The authors acknowledge Miriam Fradette and Debbie Boyko for their important contributions in data acquisition, as well as all the physicians rotating through the general internal medicine wards for their help in identifying the patients.

Disclosures: Author contributions are as follows: study concept and design: Finlay A. McAlister, Sumit R. Majumdar, and Raj Padwal; acquisition of patients and data: Sara Belga, Darren Lau, Jenelle Pederson, and Sharry Kahlon; analysis of data: Jeff Bakal, Sara Belga, Finlay A. McAlister; first draft of manuscript: Sara Belga and Finlay A. McAlister; critical revision of manuscript: all authors. Funding for this study was provided by an operating grant from Alberta InnovatesHealth Solutions. Alberta InnovatesHealth Solutions had no role in role in the design, methods, subject recruitment, data collections, analysis, or preparation of the article. Finlay A. McAlister and Sumit R. Majumdar hold career salary support from Alberta InnovatesHealth Solutions. Finlay A. McAlister holds the Chair in Cardiovascular Outcomes Research at the Mazankowski Heart Institute, University of Alberta. Sumit R. Majumdar holds the Endowed Chair in Patient Health Management from the Faculty of Medicine and Dentistry, and the Faculty of Pharmacy and Pharmaceutical Sciences, University of Alberta. The authors have no affiliations or financial interests with any organization or entity with a financial interest in the contents of this article. All authors had access to the data and played a role in writing and revising this article. The authors declare no conflicts of interest.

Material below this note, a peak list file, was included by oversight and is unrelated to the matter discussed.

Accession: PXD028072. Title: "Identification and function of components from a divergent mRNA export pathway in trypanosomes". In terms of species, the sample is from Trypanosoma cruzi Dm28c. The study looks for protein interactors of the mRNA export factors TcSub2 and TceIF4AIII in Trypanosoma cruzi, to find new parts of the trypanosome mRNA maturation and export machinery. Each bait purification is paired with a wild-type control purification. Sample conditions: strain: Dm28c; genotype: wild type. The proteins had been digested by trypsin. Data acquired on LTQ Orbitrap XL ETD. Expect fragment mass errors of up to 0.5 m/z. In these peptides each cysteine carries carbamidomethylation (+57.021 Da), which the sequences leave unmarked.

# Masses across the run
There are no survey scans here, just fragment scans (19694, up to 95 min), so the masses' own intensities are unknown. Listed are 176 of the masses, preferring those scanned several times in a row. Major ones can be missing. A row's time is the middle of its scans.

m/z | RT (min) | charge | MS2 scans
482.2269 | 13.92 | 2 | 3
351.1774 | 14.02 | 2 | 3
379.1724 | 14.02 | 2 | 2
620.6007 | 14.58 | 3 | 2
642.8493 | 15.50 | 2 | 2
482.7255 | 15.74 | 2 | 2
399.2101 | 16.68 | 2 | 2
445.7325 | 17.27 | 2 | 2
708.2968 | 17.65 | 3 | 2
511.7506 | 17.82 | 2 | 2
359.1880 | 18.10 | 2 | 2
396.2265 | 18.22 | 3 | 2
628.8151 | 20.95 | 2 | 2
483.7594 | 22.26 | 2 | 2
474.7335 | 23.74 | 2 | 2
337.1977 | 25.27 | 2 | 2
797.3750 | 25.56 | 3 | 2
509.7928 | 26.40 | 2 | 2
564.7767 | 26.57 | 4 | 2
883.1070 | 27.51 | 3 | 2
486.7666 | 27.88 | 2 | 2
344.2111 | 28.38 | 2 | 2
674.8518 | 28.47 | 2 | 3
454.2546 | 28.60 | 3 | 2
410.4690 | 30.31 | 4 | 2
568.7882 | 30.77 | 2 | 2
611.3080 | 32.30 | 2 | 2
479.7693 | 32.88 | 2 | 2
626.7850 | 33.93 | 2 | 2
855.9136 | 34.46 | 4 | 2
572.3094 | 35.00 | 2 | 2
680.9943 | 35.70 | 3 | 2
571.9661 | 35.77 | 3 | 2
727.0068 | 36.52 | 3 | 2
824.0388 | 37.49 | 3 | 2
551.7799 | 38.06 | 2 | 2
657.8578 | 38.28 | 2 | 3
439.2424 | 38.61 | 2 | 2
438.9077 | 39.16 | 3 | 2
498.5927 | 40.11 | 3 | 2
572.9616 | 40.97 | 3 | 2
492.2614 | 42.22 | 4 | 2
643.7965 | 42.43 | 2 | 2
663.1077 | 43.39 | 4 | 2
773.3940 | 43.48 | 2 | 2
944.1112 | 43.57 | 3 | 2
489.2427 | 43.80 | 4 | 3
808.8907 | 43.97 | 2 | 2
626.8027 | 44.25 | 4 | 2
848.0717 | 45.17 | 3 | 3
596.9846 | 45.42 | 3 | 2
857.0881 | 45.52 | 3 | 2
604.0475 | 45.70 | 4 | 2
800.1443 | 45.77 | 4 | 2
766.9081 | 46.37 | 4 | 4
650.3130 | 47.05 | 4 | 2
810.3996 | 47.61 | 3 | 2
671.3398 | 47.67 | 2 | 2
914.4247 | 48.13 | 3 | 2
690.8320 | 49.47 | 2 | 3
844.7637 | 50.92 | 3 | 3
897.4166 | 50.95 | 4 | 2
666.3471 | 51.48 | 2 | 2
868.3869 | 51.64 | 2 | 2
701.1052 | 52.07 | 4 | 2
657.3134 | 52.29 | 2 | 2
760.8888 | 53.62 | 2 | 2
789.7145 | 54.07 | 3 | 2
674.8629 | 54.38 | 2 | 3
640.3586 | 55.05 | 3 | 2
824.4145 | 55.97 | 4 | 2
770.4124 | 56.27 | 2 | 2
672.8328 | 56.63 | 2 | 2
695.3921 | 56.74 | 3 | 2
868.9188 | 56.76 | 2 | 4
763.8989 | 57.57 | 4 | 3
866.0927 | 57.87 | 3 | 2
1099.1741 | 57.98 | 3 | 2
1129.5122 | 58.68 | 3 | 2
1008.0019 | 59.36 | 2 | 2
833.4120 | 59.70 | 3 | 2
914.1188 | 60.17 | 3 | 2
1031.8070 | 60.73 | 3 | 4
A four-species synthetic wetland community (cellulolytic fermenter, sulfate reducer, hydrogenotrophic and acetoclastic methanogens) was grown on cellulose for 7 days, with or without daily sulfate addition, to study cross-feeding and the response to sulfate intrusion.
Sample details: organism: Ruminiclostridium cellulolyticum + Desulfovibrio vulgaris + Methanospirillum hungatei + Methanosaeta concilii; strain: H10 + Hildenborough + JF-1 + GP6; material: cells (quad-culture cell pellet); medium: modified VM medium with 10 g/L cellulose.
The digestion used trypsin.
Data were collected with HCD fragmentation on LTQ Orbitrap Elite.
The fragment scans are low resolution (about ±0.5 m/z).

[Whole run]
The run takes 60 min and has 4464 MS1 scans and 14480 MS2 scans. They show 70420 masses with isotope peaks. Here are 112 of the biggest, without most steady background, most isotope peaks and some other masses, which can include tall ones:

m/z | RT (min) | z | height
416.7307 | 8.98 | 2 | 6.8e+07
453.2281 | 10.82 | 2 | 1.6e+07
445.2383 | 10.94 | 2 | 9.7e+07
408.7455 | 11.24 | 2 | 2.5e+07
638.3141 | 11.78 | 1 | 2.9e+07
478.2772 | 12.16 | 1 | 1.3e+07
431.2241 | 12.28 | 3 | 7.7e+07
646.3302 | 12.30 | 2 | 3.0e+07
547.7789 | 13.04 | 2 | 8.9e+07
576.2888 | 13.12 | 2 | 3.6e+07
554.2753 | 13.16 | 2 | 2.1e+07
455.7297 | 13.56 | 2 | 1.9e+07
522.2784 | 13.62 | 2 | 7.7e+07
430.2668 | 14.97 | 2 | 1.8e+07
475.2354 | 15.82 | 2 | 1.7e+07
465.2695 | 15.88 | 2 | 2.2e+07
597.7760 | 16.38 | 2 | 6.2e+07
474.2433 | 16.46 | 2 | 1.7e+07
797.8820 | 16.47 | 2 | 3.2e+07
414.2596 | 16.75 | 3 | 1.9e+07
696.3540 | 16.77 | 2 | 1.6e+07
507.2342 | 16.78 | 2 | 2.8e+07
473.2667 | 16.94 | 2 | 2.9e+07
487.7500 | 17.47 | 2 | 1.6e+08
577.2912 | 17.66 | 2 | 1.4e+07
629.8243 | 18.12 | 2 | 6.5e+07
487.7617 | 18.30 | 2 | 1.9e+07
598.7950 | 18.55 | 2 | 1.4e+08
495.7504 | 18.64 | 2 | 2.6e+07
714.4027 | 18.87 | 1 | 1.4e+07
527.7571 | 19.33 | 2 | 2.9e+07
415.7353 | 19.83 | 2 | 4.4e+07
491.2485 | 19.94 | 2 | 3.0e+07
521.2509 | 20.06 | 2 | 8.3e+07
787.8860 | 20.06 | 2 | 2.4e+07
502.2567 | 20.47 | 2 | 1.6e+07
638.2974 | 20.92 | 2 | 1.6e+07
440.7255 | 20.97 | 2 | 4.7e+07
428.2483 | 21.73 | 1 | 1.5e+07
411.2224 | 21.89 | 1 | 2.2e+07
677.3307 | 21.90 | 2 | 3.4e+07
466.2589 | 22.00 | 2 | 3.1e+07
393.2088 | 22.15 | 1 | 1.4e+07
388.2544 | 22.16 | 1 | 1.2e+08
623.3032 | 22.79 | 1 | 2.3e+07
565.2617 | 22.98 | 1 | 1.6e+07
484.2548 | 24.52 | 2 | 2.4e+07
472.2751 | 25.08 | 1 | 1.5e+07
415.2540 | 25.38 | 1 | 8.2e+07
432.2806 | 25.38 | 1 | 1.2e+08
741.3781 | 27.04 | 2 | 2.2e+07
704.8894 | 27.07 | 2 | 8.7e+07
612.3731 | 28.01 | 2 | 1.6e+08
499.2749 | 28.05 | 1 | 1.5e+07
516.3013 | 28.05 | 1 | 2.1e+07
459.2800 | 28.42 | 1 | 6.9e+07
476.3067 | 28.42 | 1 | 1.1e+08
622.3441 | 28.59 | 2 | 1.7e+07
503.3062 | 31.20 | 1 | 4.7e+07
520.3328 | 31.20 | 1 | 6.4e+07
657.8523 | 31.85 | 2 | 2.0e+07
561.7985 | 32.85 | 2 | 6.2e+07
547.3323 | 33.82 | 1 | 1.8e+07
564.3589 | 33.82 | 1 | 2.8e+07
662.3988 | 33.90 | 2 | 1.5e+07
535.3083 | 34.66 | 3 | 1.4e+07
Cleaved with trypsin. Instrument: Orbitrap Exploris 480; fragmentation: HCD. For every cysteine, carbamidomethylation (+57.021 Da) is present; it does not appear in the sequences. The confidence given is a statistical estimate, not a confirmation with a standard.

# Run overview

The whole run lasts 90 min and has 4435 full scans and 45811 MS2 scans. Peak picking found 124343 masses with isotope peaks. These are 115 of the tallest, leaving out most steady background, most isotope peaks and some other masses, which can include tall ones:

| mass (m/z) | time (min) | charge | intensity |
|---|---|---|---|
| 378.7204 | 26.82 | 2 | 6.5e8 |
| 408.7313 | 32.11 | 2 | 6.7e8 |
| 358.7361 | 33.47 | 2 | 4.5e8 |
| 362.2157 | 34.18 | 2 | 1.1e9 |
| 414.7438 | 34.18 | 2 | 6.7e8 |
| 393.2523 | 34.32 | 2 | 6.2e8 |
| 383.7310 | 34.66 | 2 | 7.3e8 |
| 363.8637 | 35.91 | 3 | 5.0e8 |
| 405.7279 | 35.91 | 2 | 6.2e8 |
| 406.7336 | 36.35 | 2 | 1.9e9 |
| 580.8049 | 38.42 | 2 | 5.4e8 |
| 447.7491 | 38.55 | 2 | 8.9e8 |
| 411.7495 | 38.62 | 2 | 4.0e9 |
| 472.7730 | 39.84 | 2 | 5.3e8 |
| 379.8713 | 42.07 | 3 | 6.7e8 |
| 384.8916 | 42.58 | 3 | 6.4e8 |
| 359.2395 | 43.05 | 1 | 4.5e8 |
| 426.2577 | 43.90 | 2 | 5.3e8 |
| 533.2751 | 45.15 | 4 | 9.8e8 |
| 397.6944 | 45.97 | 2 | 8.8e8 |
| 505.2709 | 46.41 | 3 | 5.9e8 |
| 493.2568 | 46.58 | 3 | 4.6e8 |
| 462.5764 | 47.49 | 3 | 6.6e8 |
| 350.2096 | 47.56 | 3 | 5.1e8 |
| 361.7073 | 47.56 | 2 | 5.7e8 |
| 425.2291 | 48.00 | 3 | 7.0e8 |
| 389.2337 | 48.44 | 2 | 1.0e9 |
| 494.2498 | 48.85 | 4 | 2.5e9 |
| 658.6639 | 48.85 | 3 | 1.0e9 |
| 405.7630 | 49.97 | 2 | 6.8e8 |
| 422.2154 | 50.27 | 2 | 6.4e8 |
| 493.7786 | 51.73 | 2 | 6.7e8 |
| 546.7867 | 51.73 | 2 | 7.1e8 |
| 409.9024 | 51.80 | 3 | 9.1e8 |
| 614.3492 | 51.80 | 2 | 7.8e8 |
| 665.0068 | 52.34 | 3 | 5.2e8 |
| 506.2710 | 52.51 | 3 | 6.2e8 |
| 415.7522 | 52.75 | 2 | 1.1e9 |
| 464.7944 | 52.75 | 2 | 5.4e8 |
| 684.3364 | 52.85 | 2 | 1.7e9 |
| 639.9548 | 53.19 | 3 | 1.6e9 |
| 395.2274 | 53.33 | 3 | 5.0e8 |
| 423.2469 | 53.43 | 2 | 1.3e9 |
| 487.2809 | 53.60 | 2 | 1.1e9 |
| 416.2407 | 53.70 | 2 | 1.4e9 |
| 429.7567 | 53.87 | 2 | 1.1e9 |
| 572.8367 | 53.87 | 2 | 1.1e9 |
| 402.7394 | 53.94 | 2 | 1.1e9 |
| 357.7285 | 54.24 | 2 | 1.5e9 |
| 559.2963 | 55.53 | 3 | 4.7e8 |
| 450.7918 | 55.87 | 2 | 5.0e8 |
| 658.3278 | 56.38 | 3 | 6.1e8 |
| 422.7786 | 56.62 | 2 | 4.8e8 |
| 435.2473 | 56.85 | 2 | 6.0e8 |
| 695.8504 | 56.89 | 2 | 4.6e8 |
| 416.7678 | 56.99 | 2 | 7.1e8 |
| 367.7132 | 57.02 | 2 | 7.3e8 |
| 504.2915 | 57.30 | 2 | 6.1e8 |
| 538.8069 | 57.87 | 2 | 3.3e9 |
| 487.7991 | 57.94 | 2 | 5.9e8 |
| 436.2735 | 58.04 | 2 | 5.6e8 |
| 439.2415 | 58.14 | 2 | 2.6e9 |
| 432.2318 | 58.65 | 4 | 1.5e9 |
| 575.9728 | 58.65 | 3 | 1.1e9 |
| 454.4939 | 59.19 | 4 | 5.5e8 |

Online-Only Materials

   Comments ()